After the British left the Bourdette family returned to their home, Rachel driving a wood sled with a bag of flour, some turnips and a few pounds of butter which she had secreted in the cabin where she had hidden the horse, the animal, by the way, having been fed in the meantime by a friendly British subaltern. The winter was a trying season, the generous plenty which had distinguished the house was absent, the cattle had been driven off, the granaries emptied, and thier scanty supplies were purchased in New York and paid for by money unearthed from time to time.

    Troops came now and then and took what they could, but the tide of war drifted away from New York and better times come to the household. There is a story that Dames Rachel, in hoops and brocaded skirt, once attended a ball on a British man-of-war, for though she was a friend of Washington and a patriot, she was young and comely and was an attractive partner in the dance. But if she onced danced with the enemy, she did a thousand kindnesses to the impoverished Americans, and the prisoners of war in New York tasted of her dainties whenever she got a chance. And Peter watched with eagerness every step of his beloved Washington, and no rejoicings were louder than his when at last the British fleet sailed throught the Narrows and the land was free.

    Peter Bourdette had a family of sturdy children, who in their turn took upon themselves helpmeets and continued the line. Peter, the eldest son and namesake left many descendants among whom is J. Fletcher Burdette, the President of the Fort Lee Revolutionary Monument Association. A daughter Hannah, married Jonathan Dixon and their son was Dr. Edward Henry Dixon, author of "Scenes in the Practice of a New York Surgeon." Another daughter Leah, married Edward Day, and their daughter Rachel, married the Rev. Philip Duryee, son of Abraham Duryee, a distinguished patriot of the Revolution.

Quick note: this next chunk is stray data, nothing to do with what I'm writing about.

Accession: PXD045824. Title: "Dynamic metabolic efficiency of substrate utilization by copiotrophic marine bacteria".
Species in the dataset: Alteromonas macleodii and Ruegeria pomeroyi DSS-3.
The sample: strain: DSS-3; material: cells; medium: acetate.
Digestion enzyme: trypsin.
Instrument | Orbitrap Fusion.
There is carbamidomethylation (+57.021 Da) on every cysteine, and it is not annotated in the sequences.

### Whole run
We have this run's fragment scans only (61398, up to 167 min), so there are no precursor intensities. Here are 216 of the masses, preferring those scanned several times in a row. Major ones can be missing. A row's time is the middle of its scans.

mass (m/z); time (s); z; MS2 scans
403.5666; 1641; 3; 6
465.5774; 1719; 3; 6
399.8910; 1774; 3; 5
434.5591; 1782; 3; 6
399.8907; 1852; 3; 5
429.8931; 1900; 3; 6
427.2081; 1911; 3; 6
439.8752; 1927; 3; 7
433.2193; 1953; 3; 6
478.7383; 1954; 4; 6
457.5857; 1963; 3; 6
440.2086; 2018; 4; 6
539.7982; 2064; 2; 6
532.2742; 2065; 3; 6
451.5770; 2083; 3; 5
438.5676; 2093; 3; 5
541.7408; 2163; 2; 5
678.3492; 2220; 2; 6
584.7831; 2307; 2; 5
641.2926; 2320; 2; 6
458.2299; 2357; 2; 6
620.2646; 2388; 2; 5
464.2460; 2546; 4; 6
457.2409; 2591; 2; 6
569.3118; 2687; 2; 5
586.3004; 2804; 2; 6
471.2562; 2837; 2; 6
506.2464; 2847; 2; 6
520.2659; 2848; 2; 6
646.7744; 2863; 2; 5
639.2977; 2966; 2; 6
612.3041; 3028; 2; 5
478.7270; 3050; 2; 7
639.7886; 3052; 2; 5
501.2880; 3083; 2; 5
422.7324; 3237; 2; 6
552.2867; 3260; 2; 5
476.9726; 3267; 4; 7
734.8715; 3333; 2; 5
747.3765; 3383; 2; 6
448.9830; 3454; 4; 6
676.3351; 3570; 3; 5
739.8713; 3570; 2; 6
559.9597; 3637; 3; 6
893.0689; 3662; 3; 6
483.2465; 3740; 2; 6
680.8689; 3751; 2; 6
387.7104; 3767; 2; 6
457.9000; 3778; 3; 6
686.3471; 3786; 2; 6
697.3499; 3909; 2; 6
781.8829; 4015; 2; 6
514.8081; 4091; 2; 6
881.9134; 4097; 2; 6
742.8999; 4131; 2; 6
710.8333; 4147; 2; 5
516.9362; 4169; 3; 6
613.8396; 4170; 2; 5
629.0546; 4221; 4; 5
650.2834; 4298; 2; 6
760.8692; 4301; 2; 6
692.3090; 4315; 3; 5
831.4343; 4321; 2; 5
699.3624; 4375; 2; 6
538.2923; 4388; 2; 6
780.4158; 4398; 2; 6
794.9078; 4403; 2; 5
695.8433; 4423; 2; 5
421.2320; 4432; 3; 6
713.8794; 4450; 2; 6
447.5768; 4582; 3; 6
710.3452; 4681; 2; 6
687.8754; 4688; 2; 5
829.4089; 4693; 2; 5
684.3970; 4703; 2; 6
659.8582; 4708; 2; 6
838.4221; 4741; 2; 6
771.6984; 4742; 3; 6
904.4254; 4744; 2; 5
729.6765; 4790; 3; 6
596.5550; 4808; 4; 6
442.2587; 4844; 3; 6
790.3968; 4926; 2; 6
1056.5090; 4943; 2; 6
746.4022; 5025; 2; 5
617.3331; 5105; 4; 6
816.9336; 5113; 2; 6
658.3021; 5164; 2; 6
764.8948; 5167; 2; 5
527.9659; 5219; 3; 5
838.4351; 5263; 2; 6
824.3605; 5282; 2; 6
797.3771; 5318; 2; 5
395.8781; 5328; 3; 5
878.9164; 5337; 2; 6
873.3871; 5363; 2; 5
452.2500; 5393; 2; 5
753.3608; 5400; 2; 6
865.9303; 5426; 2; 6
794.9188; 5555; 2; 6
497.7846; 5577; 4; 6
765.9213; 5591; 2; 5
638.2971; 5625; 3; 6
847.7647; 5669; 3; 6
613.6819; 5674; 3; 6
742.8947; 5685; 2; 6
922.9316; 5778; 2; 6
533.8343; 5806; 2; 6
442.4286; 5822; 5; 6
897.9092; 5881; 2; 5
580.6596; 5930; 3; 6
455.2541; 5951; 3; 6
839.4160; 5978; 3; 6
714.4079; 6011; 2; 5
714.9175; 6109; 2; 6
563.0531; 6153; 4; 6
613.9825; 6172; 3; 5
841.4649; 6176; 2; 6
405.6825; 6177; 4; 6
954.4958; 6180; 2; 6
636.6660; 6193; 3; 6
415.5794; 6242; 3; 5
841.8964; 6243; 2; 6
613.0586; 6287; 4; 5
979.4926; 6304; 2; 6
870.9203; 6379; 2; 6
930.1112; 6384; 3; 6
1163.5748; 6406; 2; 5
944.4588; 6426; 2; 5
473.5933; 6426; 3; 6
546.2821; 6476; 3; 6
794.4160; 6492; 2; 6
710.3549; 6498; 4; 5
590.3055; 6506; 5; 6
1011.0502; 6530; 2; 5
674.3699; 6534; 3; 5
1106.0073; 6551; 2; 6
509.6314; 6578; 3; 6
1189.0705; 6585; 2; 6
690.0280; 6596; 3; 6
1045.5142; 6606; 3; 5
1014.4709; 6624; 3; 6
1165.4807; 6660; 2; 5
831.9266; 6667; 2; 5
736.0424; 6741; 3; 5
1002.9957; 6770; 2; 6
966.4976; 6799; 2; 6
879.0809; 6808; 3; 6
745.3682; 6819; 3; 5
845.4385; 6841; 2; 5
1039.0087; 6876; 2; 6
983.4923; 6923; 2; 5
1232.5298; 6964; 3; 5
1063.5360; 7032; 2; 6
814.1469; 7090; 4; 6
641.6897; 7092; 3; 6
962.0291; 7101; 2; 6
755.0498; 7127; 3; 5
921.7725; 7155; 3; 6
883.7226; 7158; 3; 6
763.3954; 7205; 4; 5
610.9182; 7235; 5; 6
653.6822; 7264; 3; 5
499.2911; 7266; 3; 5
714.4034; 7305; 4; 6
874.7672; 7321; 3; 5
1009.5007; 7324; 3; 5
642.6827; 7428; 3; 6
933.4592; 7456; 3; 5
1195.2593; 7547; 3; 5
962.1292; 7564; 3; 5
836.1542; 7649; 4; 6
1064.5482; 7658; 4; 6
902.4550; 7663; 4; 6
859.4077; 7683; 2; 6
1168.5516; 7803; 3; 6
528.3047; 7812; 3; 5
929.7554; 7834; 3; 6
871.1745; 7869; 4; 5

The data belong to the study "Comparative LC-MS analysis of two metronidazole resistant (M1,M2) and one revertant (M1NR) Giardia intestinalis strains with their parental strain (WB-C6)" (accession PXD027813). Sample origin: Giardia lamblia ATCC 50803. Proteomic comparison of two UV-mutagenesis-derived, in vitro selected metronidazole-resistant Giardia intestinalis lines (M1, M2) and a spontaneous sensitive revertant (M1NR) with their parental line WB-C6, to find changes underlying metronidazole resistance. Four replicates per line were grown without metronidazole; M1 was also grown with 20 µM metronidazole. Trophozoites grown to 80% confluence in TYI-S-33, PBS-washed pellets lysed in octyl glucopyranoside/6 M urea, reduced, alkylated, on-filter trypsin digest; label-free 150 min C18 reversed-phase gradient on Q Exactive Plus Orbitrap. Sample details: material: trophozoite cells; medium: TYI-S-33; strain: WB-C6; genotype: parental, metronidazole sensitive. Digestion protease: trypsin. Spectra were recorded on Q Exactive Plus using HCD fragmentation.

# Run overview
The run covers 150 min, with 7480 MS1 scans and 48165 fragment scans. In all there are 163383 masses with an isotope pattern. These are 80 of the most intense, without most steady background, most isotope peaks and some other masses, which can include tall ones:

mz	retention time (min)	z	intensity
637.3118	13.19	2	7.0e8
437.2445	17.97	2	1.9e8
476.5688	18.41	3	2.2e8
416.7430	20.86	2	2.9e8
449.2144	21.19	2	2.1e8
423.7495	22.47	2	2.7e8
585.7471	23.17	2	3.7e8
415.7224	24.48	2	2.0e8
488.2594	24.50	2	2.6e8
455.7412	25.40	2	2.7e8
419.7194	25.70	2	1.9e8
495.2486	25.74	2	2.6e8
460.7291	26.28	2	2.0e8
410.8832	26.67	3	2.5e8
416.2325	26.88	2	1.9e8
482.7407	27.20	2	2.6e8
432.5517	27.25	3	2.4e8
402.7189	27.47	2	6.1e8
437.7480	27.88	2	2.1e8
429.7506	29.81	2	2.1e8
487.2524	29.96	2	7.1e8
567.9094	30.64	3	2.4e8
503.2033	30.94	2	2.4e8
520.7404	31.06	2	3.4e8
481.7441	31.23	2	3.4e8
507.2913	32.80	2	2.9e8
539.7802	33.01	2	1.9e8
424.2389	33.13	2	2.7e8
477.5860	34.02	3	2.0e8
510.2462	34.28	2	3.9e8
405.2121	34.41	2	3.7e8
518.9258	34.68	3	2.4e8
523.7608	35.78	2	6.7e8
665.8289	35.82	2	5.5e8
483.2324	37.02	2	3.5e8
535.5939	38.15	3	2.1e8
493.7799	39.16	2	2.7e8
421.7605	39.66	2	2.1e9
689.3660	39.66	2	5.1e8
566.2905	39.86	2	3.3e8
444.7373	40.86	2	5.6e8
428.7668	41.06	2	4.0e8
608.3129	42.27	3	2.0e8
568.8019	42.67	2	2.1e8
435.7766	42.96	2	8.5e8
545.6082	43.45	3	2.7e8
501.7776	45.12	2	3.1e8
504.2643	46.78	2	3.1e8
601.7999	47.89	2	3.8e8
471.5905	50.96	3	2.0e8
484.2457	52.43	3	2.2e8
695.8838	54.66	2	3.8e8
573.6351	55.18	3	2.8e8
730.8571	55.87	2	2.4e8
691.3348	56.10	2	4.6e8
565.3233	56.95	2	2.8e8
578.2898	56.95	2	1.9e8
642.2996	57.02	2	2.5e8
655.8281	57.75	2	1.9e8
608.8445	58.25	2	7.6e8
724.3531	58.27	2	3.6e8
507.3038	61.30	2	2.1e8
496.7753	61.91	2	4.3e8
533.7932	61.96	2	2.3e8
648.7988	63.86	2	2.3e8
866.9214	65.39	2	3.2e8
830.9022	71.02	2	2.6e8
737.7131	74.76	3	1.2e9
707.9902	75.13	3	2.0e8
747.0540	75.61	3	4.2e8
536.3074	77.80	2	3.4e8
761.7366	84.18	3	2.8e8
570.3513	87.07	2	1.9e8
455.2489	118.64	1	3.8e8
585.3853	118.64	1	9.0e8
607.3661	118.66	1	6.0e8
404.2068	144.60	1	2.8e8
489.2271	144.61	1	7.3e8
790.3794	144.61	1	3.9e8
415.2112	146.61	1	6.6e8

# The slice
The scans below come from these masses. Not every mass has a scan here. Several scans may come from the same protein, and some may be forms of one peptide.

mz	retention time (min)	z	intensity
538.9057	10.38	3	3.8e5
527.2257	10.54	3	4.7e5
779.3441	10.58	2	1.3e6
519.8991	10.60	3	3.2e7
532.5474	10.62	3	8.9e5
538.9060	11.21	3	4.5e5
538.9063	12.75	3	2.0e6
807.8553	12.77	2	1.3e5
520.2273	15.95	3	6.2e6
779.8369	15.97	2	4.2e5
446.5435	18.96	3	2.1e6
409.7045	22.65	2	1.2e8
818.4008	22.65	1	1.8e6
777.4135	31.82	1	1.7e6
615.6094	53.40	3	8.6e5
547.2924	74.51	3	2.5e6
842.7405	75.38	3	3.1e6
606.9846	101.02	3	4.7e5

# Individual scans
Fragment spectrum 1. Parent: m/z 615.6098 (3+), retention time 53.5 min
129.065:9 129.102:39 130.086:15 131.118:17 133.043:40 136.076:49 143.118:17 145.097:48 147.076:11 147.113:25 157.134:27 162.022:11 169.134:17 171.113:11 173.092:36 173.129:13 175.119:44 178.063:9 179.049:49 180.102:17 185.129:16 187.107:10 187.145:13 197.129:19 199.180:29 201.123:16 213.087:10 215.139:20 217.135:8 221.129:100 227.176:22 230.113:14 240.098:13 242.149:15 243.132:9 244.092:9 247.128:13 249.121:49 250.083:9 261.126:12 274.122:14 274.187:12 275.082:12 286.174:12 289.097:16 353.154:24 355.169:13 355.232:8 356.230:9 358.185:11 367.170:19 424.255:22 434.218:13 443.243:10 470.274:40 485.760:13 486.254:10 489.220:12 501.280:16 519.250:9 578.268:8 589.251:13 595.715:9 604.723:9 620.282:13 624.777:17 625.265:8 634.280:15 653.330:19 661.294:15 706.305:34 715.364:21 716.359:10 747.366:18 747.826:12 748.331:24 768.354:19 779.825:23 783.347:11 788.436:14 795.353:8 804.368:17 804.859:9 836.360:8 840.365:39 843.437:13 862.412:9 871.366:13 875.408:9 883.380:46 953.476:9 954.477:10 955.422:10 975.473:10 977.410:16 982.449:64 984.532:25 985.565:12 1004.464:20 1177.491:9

The ramifications of the family are numerous but the same qualities characterize them as distinguished Revolutionary Peter. Peter Bourdette died May 21st 1823, having reached the ripe old age of ninety-one years. Until a few years ago his moss-covered grave stone stood in the little burying ground in back of the Espiscopal Church and beside it was that of Rachel Bush his wife. Though grave stones have disappeared and mounds are levelled with the earth, though the lones of ramparts are no longer discernible, the name of Fort Lee will remain and with it will be associated the remembrance of Peter Bourdette who gave cheer and helped Washington.

    Carla's Great, Great Grandfather is a MOH recipient also.

    Thanks for check'in this out, hope I didn't bore you.

    Tac

    P.S. I love the line in this story when they said that
    the men "Tasted Of Her Danties" lol!





    Edited by: Tac401 at: 6/16/01 5:00:15 pm

    Xracer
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    Posts: 409
    (6/16/01 8:09:40 pm)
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    Great story, Tac!

    Kdubya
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    Posts: 497
    (6/16/01 9:58:23 pm)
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    Yessir -

    That's great story telling!

    Had a forebearer that fought Furgeson on King's Mountain - about the only thing I know of family involvement in the Revolution.